26. Subpoenas • Compliance Checklist: • Subpoena or Discovery Request Signed by Attorney- Further assurance is necessary: • QUALIFIED PROTECTIVE ORDERAn order of a court or of an administrative tribunal or a stipulation by the parties to the litigation or administrative proceeding that : (1) prohibits the parties from using or disclosing the protected health information for any purpose other than the litigation or proceeding for which such information was requested; and (2) requires the return or destruction of the protected health information (including all copies made) at the end of the litigation or proceeding.

  27. Subpoenas/judicial proceedings _____and law enforcement_____ • From § 164.512 Uses and disclosures for which consent, an authorization, or opportunity to agree or object is not required.(a) Standard: Uses and disclosures required by law. (1) A covered entity may use or disclose protected health information to the extent that such use or disclosure is required by law and the use or disclosure complies with and is limited to the relevant requirements of such law....(f) Standard: Disclosures for law enforcement purposes. (i) As required by law including laws that require the reporting of certain types of wounds or other physical injuries, … or (ii) In compliance with and as limited by the relevant requirements of: (A) A court order or court-ordered warrant, or a subpoena or summons issued by a judicial officer; (B) A grand jury subpoena; or (C) An administrative request, including an administrative subpoena or summons, a civil or an authorized investigative demand, or similar process authorized under law, ...

  28. Law Enforcement • Permitted Disclosures: • For identification and/or location of certain individuals(§ 164.512(f)(2)) • In connection with crime victims(§ 164.512(f)(3)) • In connection with decedents(§ 164.512(f)(4)) • For reporting crime that occurs on the covered entities premises(§ 164.512(f)(5)) • For reporting crime in emergencies(§ 164.512(f)(6))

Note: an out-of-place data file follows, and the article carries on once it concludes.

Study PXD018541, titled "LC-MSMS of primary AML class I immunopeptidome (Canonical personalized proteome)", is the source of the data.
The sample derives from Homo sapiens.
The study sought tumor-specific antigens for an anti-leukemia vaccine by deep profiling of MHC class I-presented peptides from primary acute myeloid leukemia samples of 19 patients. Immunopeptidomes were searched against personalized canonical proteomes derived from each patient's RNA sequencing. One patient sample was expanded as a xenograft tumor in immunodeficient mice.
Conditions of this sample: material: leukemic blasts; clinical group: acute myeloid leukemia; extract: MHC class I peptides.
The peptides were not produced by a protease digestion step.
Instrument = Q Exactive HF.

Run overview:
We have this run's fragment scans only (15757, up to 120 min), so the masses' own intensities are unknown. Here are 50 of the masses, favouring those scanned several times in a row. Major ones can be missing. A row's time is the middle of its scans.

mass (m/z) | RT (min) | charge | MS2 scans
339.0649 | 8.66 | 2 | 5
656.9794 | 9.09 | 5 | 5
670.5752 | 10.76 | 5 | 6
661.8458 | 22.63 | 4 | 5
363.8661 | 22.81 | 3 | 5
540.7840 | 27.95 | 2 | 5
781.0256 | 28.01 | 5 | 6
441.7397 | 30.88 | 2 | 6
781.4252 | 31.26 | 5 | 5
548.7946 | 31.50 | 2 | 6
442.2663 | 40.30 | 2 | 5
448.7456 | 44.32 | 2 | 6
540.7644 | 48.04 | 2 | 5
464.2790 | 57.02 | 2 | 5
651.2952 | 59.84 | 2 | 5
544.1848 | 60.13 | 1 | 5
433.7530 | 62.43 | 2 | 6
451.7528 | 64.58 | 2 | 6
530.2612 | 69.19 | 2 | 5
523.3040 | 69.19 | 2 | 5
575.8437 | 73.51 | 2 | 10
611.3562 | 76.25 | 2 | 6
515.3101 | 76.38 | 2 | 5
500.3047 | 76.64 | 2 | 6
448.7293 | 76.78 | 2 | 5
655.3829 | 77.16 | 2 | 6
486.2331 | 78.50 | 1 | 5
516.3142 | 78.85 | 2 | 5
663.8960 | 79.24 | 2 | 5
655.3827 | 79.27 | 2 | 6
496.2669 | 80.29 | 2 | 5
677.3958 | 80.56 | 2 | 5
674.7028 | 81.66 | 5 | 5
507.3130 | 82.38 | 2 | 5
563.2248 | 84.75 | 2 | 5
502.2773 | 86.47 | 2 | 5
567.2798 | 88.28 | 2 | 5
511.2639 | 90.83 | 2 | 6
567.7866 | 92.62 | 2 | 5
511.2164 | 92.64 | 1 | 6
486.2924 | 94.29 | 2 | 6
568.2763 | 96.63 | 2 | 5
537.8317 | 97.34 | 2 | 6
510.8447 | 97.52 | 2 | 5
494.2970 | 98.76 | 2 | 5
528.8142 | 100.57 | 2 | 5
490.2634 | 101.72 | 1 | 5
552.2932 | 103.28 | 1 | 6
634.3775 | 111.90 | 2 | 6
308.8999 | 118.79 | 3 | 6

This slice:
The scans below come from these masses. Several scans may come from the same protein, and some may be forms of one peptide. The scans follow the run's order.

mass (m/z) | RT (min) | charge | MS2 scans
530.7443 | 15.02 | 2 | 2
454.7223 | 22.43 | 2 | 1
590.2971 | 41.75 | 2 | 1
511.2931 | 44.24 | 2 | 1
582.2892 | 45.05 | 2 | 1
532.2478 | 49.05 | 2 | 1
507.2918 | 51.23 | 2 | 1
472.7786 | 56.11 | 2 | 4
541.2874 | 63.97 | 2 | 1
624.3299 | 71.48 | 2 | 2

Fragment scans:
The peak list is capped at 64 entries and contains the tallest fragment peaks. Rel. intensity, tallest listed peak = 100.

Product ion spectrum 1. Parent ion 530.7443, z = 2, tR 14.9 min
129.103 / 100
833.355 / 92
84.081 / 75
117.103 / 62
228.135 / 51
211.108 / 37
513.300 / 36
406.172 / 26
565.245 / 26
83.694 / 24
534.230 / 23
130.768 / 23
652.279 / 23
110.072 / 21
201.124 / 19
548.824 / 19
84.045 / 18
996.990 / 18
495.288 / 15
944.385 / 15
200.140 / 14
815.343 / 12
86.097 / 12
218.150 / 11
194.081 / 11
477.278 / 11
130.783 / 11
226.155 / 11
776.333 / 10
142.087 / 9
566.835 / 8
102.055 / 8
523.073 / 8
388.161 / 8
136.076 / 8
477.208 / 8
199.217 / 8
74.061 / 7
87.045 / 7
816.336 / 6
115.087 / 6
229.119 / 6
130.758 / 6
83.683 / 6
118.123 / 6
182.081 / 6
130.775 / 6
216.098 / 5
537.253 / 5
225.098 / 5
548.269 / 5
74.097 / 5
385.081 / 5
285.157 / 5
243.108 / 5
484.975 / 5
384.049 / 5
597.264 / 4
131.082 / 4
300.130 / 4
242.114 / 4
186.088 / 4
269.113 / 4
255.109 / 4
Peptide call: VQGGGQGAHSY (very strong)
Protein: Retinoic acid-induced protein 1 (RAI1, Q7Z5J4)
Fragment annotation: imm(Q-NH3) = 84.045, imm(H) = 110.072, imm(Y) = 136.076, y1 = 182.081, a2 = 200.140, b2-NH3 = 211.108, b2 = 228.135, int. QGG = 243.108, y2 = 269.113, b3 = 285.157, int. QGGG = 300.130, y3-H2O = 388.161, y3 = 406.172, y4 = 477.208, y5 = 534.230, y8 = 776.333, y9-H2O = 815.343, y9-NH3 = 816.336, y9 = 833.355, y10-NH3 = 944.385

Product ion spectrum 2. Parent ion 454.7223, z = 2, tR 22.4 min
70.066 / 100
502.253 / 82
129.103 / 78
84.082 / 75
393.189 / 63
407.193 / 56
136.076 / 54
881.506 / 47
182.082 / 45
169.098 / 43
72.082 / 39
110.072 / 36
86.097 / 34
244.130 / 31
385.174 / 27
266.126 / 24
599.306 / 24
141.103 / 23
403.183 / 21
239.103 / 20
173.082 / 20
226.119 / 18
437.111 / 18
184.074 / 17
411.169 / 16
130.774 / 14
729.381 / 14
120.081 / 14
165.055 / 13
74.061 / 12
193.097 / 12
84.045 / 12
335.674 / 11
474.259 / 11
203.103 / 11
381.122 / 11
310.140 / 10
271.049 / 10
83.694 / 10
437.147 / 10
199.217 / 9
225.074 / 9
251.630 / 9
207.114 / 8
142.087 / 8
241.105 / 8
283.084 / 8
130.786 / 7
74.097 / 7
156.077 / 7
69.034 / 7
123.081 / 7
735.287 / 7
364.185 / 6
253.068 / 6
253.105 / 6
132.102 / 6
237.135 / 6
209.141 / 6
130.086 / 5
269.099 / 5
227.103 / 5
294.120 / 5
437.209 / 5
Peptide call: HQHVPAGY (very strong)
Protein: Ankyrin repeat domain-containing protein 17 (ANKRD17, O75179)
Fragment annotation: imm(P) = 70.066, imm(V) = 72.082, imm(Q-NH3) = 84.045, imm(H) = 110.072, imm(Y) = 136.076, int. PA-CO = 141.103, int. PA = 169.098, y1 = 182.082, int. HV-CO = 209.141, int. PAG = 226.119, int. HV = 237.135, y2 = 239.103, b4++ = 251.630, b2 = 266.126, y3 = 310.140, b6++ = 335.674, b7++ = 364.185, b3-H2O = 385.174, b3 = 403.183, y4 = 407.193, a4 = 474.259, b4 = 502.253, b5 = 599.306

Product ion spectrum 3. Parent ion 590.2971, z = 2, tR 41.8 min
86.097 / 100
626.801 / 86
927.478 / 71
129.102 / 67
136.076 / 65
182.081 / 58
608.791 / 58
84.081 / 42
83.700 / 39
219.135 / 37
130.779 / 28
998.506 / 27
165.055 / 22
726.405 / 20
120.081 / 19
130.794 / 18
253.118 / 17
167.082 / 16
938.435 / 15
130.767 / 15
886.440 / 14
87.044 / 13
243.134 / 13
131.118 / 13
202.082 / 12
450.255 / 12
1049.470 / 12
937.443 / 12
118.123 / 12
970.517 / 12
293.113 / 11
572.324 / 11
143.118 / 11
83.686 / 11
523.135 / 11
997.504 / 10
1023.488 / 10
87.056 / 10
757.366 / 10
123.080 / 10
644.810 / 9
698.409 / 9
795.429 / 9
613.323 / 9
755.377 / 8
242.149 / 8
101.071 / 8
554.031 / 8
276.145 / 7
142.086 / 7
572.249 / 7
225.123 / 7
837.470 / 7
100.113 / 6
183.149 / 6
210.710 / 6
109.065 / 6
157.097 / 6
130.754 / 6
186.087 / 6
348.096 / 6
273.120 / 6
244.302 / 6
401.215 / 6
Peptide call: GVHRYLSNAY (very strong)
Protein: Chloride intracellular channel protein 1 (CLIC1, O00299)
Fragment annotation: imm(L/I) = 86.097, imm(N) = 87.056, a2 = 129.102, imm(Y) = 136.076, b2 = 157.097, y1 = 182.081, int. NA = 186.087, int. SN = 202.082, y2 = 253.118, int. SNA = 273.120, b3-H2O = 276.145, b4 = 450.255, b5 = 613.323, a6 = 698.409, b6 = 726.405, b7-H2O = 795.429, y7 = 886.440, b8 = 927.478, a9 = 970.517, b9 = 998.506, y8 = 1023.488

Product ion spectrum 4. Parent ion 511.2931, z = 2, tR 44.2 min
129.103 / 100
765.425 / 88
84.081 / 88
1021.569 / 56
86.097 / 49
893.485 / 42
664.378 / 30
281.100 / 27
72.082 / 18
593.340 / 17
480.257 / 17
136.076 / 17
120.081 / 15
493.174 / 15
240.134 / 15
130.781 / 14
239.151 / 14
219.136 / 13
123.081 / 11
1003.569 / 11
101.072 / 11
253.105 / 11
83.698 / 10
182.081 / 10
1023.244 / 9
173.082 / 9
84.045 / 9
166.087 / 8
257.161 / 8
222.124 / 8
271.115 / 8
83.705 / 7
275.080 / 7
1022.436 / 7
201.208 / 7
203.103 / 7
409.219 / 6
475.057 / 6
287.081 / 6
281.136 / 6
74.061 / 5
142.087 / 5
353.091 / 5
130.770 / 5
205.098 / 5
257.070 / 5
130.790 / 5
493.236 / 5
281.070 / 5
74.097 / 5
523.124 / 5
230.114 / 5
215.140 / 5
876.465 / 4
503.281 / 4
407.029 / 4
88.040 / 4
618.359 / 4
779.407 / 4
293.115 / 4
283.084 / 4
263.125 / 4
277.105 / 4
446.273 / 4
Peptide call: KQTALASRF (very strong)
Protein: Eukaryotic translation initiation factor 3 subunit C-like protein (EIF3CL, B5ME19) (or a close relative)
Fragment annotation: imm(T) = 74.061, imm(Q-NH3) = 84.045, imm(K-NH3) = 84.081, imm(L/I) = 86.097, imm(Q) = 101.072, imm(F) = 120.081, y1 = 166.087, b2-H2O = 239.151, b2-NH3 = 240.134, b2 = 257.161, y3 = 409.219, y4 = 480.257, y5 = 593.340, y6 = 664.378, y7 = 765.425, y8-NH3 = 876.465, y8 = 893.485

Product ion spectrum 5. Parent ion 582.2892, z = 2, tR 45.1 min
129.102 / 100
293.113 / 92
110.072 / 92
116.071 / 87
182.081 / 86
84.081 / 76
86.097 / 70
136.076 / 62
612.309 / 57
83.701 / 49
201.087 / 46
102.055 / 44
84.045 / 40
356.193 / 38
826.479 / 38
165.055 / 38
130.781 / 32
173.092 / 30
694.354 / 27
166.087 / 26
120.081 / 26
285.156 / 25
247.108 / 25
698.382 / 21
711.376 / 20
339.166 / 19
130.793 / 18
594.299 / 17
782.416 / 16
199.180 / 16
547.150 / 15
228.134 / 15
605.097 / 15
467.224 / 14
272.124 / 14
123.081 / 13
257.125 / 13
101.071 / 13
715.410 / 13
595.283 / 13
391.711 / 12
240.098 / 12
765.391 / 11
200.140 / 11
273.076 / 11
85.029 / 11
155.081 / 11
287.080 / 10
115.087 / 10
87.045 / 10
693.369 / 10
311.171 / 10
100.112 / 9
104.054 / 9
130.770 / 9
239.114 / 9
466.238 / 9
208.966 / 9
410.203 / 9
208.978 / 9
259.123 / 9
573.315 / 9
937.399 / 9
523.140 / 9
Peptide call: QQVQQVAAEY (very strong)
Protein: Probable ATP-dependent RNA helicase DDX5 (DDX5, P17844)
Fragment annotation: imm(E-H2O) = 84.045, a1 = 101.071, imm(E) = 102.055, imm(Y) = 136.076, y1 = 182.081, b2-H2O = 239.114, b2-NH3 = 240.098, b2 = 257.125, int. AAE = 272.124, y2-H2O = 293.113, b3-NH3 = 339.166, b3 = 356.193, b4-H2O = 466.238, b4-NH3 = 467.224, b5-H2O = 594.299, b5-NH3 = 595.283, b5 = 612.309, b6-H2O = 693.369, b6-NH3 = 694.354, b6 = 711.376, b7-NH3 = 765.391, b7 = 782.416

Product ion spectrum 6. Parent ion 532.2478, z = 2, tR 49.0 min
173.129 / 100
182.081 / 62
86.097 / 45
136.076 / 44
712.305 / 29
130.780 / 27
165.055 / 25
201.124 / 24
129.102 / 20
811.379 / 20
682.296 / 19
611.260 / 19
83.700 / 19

29. Effective Use of Minimum Necessary • Why you should be concerned • Limiting the release of PHI • When minimum necessary does not apply • Provide for emergencies

  30. Why you should be concerned From the Preamble discussion of § 164.514(d) Disclosure of the entire medical record without documented justification is considered a “presumptive violation of this rule.”

  31. Limiting the release of PHI § 164.502(b) of theHIPAA Privacy Rule establishes the general standard for minimum necessary: “When using or disclosing protected health information or when requesting protected health information from another covered entity, a covered entity must make reasonable efforts to limit protected health information to the minimum necessary to accomplish the intended purpose of the use, disclosure, or request.”

  32. Limiting the release of PHI § 164.514(d)(1) Standard: minimum necessary requirements. A covered entity must reasonably ensure that the standards, requirements, and implementation specifications of § 164.502(b) and this section relating to a request for or the use and disclosure of the minimum necessary protected health information are met [i.e. limit the release of PHI to what is necessary to accomplish the purpose of the use, disclosure, or request]

  33. Limiting the release of PHI § 164.514(d)(4) … A covered entity must limit any request for protected health information to that which is reasonably necessary to accomplish the purpose for which the request is made, when requesting such information from other covered entities